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Can Economic Empowerment Of Women Reduce Violence Against Them In India?

Food for thought.
Image used for representational purposes only.
Pacific Press via Getty Images
Image used for representational purposes only.

There is a growing call for women's economic empowerment as a step to increase women's autonomy in India and globally. The recently concluded Global Entrepreneurship Summit that focused on Women First, Prosperity for All, promoted by Ivanka Trump, also pushed for greater investments in both private and public sector policies that promote entrepreneurship and economic empowerment of women. However, new research by our center from rural Maharashtra suggests a complex picture of the role of economic empowerment on reducing women's risk from intimate partner violence (IPV).

This study followed women over a period of 18 months and found that women who earned an income were at increased risk for IPV from husbands, but women who gained a bank account or joint control over husband's income were less likely to experience IPV over time. Mixed findings are also noted in our analysis of data from National Family Health Surveys (NFHS) - 4 data, which characterizes women nationally on these issues and shows that states with higher IPV prevalence have on average higher proportions of women with cash earnings (see Fig. 1) and lower proportions of women with bank accounts (Fig 2). These findings need to be seen in light of the fact that overall, India has seen a reduction in IPV along with a stagnation in women's income generation across the past decade.

Does this evidence suggest that women earners perhaps face greater threat from partners, and bank account acquisition- a well-recommended form of financial inclusion promoted by the government- can protect women from violence? It may well be that women's earning may be a marker for social or financial stressors in households that may be linked to IPV, and women's bank account ownership may be a marker for women's greater mobility or freedom to obtain a bank account, factors likely related to lower risk for IPV. Regardless, these findings suggest that simple approaches to women's economic empowerment, such as income generation and entrepreneurship, may have little impact in a context where women may not control the income earned or be able to use it to gain savings for the future.

Certainly, programs like the Pradhan Mantri Jan Dhan Yojana and the Pradhan Mantri Mudra Scheme can be platforms for increasing women's access to banking services and asset generation, but these programs need to engage a gendered lens in addition to socioeconomic inequities to be impactful. The question for financial inclusion programs focused on women's economic empowerment is- Are your services simply engaging women as well as men or are they engaging women in a way that allows them greater financial autonomy and social mobility without compromising their bodily safety?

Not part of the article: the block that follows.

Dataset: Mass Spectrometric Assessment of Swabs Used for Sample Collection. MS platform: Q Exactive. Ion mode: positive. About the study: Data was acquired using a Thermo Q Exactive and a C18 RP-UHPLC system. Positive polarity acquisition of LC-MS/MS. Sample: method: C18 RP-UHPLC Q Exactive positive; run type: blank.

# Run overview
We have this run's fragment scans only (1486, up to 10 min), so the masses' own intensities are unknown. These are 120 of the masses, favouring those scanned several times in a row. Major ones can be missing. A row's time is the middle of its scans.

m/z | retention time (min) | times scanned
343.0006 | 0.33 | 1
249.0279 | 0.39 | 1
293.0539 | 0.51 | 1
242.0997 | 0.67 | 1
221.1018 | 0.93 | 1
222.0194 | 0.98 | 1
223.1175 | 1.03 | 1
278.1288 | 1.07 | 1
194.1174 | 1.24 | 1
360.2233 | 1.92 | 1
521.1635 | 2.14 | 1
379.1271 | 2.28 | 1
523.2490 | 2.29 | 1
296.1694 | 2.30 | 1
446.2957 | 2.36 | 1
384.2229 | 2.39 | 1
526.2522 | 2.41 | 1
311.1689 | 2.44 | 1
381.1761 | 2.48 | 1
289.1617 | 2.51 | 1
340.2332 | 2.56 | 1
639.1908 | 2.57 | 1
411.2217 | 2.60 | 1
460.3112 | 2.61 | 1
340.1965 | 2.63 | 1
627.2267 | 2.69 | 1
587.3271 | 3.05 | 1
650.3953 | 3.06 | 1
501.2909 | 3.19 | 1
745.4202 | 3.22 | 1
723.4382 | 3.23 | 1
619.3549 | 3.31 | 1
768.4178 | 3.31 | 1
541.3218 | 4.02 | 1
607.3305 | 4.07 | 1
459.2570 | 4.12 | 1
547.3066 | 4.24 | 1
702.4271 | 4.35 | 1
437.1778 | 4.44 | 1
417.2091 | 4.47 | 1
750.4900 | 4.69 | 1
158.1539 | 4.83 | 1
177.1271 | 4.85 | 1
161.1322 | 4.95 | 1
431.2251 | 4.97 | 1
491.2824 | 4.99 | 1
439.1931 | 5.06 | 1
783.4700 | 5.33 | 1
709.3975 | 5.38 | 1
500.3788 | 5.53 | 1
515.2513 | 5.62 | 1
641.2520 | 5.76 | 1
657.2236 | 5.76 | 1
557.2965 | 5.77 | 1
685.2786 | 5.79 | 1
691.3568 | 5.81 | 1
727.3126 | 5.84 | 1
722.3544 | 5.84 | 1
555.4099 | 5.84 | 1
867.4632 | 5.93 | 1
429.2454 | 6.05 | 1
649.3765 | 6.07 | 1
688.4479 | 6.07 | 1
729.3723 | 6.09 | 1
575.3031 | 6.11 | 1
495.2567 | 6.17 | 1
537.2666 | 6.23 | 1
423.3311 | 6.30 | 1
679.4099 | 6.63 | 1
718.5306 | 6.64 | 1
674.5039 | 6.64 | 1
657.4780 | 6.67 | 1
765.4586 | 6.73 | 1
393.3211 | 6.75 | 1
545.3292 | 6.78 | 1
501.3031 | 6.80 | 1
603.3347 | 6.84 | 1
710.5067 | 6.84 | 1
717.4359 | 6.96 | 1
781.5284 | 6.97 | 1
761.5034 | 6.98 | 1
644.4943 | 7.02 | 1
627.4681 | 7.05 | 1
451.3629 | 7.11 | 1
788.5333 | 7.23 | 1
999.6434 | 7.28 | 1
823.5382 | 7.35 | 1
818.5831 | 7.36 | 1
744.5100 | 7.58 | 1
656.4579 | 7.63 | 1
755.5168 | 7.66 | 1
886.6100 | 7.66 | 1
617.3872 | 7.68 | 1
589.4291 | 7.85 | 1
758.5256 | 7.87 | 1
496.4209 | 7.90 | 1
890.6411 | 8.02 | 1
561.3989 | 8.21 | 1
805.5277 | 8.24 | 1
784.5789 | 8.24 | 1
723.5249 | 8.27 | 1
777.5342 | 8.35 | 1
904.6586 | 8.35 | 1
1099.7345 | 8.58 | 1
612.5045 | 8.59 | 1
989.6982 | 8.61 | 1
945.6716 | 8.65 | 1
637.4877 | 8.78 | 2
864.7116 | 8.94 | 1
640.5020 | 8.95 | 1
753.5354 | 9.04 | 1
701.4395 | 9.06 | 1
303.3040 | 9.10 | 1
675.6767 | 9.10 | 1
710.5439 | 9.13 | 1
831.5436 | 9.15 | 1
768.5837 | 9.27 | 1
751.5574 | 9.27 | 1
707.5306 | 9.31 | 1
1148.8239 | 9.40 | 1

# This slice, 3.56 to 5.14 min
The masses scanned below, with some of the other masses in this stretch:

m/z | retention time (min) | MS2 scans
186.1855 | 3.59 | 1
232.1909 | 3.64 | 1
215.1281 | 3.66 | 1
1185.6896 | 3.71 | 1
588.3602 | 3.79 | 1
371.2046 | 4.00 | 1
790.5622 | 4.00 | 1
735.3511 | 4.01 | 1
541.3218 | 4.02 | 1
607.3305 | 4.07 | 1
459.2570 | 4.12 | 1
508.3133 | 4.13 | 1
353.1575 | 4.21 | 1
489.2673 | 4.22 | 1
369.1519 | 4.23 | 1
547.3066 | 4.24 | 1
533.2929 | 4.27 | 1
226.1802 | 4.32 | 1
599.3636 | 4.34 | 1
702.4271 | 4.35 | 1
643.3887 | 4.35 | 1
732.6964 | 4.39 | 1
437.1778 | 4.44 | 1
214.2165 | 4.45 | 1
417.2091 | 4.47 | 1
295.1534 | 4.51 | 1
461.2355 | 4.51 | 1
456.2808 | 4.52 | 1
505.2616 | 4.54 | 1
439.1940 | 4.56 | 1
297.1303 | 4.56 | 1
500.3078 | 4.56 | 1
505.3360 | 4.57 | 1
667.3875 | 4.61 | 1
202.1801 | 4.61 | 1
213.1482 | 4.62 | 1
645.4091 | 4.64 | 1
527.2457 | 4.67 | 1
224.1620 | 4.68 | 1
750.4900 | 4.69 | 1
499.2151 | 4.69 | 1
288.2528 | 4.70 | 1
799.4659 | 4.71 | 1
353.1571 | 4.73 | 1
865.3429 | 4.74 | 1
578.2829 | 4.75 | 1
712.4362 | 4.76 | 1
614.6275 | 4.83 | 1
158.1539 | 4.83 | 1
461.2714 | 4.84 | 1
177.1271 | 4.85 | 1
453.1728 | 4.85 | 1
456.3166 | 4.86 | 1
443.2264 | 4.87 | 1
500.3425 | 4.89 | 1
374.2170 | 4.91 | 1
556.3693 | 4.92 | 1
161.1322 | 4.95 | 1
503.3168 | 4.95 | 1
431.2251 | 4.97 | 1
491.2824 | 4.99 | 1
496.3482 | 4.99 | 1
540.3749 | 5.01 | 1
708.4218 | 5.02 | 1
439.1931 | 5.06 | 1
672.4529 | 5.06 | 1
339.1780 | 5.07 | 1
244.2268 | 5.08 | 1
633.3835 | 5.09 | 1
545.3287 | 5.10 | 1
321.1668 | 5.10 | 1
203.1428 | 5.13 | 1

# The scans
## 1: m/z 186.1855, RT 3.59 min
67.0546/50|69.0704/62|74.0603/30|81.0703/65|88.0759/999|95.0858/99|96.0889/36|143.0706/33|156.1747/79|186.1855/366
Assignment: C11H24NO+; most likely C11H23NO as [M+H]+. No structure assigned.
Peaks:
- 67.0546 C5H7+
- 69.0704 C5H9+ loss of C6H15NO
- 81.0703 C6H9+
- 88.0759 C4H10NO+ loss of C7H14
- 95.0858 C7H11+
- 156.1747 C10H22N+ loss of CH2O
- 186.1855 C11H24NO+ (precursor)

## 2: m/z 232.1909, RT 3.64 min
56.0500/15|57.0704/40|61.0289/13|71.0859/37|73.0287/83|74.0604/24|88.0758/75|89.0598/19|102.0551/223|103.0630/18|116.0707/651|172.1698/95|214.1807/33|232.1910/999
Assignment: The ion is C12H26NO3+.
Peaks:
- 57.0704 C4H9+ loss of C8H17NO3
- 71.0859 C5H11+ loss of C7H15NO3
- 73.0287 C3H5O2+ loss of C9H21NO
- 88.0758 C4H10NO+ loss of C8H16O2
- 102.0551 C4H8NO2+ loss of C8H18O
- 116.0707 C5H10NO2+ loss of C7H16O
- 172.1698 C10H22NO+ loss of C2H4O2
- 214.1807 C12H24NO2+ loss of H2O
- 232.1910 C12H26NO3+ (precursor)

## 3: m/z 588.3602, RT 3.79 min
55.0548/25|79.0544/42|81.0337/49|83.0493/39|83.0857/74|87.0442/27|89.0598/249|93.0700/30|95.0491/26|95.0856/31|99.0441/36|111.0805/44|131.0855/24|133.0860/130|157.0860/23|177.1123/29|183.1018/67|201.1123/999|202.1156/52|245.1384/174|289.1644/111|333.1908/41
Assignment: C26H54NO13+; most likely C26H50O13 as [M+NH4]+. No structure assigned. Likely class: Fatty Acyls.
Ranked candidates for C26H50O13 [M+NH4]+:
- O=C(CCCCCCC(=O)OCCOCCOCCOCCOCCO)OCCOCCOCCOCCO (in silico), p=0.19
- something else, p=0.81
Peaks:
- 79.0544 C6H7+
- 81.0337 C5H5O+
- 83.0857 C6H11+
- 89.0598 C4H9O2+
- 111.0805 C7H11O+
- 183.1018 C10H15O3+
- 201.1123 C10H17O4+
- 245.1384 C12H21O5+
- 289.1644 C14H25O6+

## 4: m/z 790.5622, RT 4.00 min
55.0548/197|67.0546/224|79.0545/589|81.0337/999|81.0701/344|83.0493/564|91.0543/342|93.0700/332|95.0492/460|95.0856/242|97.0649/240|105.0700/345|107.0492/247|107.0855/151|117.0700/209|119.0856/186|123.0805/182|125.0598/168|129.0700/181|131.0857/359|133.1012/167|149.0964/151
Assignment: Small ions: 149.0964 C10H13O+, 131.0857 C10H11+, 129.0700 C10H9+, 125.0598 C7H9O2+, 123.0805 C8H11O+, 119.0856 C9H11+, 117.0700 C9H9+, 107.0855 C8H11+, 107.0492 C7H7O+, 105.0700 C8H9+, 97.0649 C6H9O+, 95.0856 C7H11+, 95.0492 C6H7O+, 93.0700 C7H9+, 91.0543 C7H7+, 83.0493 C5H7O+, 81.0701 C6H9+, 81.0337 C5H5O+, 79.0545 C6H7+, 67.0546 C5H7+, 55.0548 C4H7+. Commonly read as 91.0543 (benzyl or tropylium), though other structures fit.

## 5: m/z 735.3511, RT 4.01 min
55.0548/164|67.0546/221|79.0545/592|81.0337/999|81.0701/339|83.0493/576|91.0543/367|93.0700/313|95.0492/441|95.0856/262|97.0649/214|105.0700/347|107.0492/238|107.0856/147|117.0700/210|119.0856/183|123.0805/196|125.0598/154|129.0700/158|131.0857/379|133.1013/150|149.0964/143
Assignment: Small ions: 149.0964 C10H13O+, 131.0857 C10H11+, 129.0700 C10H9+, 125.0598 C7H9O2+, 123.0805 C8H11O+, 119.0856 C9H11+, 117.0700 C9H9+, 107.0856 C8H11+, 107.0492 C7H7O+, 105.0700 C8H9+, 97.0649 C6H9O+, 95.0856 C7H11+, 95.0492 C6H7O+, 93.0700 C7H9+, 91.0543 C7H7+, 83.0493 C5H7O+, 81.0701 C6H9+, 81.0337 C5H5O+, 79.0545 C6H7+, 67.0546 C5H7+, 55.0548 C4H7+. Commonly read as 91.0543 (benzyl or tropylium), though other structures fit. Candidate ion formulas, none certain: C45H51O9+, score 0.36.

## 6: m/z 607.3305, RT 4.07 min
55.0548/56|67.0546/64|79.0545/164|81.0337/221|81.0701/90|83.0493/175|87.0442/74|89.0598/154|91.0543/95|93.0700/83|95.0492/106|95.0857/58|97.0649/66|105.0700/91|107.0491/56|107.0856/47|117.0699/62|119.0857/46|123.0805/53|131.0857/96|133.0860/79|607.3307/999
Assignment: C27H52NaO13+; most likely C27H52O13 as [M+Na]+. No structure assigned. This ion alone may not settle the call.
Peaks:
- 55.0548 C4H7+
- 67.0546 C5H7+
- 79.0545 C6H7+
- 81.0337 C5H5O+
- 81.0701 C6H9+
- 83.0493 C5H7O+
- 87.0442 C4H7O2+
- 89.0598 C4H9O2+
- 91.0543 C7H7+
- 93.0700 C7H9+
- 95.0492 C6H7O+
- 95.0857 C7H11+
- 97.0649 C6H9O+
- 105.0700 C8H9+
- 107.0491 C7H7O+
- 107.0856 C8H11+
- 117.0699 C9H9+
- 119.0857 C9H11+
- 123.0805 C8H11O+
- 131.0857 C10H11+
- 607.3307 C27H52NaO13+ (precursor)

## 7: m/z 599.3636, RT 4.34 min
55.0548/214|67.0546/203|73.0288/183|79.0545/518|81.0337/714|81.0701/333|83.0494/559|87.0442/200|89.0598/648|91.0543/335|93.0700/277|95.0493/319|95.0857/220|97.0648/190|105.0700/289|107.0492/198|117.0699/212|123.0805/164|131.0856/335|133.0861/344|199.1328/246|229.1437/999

Policy advocacy, new laws against violence and research to understand dimensions of harassment in India are in a state of flux today. In this scenario, efforts like at the GES 2017 that emphasize that women have 'seats at the table' are important. However, the benefits of economic participation cannot be assumed and it needs to be recognized that economic participation and financial inclusion do not work in vacuum. As gender justice advocates, we need to push for greater clarity in research, program and policy towards understanding what forms of empowerment, including economic empowerment, can help end this violence. Has increasing employment helped women reduce IPV – at present, evidence is mixed.

Can women's financial inclusion through increasing bank ownership improves autonomy and dignity of women within homes – findings are encouraging. It is only with careful consideration of how we assess and interpret data on women's economic empowerment from programs for creating bank accounts, accessing loans and engaging with self-help groups, across rural and urban areas, that we can understand the impact and pathways linking empowerment to greater safety and wellbeing of women.

(The opinions expressed in this post are the personal views of the author. They do not necessarily reflect the views of HuffPost India. Any omissions or errors are the author's and HuffPost India does not assume any liability or responsibility for them.)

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This article exists as part of the online archive for HuffPost India, which closed in 2020. Some features are no longer enabled. If you have questions or concerns about this article, please contact